March 8 2014 Latest news:
Sunday, September 23, 2012
Chief Whip Andrew Mitchell admits swearing at No 10 police officers but insists he did not call them “plebs”, it was reported today.
The Tory enforcer concedes that he said a swear word when a member of Scotland Yard’s Diplomatic Protection Group, SO6, refused to let him cycle out through the main Downing Street gates, according to the Sunday Telegraph.
Mr Mitchell is reported to have said: “Look, I’m the chief whip, I work at Number 9 (Downing Street),” before muttering a line which included an expletive.
A friend of the minister told the newspaper: “He does not dispute he lost it a bit.
“It was in frustration at the episode and not aimed directly at the officers. It was the fourth time he had been at Downing Street that day - he is frequently allowed to use the main gate on his bike.
“He is absolutely not accusing anyone of lying.”
When allegations about the tirade were published on Friday, Mr Mitchell issued a statement denying using “any of the words that have been reported”.
The friend added: “He realises there may be differing versions of what was said but he is adamant he did not use the words he is reported to have used.”
Mr Mitchell has faced calls to resign over the angry rant, with details emerging as Prime Minister David Cameron headed to Manchester on Friday to pay his respects to murdered Pcs Nicola Hughes and Fiona Bone.
The Prime Minister was told to take responsibility for the Tory enforcer’s behaviour by the widow of murdered police officer Sharon Beshenivsky and Labour called on him to “urgently” review the evidence.
Paul Beshenivsky, whose wife was killed on duty in Bradford, West Yorkshire, in November 2005, told Sky News: “David Cameron should be responsible for what his ministers say, they are his ministers and they are working with him.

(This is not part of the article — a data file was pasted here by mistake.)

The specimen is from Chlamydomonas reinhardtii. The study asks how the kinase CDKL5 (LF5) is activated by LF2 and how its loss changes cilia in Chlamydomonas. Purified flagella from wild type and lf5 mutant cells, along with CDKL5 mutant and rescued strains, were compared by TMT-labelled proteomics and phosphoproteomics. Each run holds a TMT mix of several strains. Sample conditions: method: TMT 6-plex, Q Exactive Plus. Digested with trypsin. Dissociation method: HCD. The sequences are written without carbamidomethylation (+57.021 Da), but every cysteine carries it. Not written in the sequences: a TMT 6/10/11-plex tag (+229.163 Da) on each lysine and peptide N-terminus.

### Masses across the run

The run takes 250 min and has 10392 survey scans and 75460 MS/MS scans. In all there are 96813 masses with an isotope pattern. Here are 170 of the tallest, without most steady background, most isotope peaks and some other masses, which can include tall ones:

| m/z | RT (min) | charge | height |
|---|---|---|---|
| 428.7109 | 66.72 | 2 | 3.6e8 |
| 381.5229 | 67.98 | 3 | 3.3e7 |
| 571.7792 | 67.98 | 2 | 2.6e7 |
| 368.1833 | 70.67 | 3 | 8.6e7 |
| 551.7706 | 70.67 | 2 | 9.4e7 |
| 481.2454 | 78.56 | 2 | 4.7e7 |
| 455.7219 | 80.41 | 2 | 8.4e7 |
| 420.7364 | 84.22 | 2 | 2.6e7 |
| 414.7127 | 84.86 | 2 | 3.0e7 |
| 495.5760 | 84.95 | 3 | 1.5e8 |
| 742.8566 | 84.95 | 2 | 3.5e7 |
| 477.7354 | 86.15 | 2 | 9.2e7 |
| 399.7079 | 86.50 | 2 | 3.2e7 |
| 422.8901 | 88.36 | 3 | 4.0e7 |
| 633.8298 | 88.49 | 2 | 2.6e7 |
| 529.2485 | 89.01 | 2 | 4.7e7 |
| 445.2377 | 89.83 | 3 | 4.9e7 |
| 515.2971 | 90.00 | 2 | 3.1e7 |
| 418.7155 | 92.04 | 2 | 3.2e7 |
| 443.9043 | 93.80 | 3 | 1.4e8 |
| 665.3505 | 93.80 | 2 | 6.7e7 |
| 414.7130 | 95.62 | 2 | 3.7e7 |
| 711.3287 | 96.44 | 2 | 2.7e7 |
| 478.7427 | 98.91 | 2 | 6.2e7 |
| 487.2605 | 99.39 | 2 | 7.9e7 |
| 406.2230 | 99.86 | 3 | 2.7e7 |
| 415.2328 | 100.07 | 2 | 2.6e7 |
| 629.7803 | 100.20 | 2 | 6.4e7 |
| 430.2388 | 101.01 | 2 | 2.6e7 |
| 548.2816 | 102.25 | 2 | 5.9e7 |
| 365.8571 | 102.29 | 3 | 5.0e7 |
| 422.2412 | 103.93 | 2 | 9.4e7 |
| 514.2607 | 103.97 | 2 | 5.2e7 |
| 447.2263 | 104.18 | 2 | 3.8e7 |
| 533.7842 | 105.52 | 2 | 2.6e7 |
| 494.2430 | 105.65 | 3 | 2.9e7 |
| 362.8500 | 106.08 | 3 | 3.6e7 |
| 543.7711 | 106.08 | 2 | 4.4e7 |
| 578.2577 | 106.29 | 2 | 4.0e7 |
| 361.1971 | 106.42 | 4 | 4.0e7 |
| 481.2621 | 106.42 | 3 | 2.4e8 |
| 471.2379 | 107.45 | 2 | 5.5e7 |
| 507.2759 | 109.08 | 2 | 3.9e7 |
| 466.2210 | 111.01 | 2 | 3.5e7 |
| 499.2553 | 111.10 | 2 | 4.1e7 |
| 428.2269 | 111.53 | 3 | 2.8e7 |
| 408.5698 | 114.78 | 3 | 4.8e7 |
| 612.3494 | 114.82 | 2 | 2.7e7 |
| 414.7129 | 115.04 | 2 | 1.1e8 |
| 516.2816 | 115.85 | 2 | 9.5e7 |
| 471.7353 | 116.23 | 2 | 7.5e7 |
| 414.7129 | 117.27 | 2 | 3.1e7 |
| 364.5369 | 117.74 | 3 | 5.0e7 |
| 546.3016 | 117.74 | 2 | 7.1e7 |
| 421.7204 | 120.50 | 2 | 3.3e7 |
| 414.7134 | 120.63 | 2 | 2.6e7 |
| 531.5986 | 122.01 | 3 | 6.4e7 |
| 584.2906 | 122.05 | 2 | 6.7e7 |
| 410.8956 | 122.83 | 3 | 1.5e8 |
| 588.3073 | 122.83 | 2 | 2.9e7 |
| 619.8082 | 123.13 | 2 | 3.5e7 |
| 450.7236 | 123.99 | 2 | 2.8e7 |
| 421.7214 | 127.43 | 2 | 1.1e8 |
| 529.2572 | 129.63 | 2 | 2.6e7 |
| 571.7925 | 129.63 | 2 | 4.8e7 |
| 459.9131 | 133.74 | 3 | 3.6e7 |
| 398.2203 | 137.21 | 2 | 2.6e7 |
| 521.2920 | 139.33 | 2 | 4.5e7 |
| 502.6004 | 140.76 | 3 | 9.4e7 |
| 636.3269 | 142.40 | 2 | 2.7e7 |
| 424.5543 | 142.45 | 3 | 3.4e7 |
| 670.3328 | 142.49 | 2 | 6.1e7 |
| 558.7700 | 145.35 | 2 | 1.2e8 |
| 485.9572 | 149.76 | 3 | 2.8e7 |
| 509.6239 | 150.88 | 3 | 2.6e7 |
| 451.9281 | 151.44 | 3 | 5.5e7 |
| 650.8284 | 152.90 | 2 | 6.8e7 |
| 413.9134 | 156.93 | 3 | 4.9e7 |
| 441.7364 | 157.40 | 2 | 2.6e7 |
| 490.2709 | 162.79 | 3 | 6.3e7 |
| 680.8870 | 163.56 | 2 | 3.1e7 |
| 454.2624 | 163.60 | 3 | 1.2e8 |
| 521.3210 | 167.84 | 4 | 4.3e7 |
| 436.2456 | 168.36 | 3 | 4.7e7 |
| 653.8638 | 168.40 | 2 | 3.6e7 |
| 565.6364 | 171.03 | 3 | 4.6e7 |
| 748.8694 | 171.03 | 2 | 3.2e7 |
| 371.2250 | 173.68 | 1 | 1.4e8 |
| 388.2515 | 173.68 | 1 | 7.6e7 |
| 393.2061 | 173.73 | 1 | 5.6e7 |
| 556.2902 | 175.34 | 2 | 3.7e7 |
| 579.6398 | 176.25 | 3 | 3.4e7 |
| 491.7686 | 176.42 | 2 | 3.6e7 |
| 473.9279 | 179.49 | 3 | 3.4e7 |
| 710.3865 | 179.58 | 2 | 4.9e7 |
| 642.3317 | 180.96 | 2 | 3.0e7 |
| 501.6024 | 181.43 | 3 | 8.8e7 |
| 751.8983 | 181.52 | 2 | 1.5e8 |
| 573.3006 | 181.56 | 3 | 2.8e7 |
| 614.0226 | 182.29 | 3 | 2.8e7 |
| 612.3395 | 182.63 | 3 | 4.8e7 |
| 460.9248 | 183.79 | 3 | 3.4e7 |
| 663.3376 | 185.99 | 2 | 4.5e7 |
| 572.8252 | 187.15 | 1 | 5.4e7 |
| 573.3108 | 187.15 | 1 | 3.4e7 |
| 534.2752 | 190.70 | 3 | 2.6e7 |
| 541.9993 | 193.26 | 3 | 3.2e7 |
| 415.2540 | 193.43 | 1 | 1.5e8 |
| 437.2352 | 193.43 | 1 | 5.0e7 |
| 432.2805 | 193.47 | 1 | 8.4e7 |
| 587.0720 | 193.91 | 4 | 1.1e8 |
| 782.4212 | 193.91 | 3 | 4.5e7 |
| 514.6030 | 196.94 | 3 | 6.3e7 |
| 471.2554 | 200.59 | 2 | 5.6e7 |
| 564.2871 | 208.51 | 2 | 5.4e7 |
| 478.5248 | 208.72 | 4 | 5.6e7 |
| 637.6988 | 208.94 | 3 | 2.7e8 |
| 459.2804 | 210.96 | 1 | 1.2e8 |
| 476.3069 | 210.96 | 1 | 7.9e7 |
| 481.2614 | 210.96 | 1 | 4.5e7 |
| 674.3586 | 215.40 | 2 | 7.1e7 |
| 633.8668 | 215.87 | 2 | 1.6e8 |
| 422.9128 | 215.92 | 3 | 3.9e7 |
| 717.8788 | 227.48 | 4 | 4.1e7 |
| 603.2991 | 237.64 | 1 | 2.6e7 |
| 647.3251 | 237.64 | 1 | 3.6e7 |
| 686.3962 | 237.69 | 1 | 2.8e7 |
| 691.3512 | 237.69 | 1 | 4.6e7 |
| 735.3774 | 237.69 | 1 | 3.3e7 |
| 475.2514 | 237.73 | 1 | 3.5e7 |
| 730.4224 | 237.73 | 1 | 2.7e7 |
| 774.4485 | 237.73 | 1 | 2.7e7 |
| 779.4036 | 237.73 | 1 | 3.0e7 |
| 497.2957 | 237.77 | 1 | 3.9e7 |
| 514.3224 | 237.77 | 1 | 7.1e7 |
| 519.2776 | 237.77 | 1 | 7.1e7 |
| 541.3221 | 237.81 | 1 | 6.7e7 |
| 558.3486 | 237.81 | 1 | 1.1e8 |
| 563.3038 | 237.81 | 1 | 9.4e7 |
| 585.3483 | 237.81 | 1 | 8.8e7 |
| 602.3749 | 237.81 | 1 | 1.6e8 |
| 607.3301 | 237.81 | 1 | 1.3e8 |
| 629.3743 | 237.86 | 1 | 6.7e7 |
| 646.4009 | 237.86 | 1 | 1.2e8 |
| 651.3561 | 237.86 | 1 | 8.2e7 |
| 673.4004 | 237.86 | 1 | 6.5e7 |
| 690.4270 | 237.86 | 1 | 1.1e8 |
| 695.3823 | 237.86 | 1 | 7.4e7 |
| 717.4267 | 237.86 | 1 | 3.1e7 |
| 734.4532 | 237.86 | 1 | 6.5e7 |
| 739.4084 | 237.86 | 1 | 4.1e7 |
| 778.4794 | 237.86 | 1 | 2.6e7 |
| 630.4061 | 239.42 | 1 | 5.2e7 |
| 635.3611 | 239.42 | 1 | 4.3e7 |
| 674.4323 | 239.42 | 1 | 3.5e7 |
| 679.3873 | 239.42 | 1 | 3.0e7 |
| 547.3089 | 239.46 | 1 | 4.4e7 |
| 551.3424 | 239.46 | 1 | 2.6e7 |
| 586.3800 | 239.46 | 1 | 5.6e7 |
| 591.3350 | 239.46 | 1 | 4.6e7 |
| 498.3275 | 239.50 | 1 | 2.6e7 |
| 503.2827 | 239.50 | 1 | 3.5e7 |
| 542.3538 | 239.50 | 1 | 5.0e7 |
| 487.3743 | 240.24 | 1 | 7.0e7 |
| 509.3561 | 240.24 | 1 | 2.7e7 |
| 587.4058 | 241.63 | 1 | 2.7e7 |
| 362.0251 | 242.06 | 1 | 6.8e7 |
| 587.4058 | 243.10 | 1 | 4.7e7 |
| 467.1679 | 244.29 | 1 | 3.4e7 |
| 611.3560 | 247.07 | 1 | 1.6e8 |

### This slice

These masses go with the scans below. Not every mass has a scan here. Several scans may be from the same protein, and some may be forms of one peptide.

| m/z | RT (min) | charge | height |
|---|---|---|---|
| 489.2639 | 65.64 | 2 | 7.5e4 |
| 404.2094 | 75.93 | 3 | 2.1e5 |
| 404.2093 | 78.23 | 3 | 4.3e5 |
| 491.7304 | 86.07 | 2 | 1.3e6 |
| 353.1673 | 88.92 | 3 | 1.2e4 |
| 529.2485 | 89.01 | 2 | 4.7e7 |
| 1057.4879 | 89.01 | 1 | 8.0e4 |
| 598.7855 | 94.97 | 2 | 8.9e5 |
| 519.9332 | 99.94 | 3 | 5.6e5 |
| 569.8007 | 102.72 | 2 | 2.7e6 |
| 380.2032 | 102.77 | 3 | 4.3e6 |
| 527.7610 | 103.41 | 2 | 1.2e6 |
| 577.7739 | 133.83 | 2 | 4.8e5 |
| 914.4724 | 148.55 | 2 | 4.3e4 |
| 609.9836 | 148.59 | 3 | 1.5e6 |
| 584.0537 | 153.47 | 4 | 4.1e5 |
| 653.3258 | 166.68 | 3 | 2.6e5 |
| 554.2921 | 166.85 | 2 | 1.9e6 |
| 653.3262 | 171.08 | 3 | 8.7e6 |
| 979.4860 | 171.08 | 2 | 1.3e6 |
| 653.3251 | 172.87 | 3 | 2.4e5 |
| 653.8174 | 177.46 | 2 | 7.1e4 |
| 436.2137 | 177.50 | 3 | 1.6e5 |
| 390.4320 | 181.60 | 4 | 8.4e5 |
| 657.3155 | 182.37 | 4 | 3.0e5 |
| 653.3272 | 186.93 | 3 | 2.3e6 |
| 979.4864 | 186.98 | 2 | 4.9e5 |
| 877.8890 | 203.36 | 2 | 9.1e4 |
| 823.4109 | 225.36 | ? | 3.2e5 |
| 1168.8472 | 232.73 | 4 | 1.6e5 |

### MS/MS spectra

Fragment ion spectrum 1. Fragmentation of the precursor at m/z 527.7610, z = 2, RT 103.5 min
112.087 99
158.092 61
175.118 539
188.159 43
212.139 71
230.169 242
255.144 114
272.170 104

“Ministers shouldn’t be going round foul-mouthing police officers, especially under the current circumstances.”
John Tully, chairman of the Metropolitan Police Federation, has called on Mr Mitchell to quit over his “abusive” outburst.
But seasoned politician Ken Clarke, minister without portfolio, defended his colleague
He said: “I have known Andrew for a long time and he is a perfectly reasonable, courteous man with the same high regard for the police services as anyone else.
“He obviously had a flare of bad temper on this occasion and has rightly apologised. I do think this should be allowed to set the matter at rest.”
In a statement on Friday Mr Mitchell, who was also a minister under John Major in the early 1990s, said: “On Wednesday night I attempted to leave Downing Street via the main gate, something I have been allowed to do many times before.
“I was told that I was not allowed to leave that way. While I do not accept that I used any of the words that have been reported, I accept I did not treat the police with the respect they deserve.
“I have seen the supervising sergeant and apologised, and will also apologise to the police officer involved.”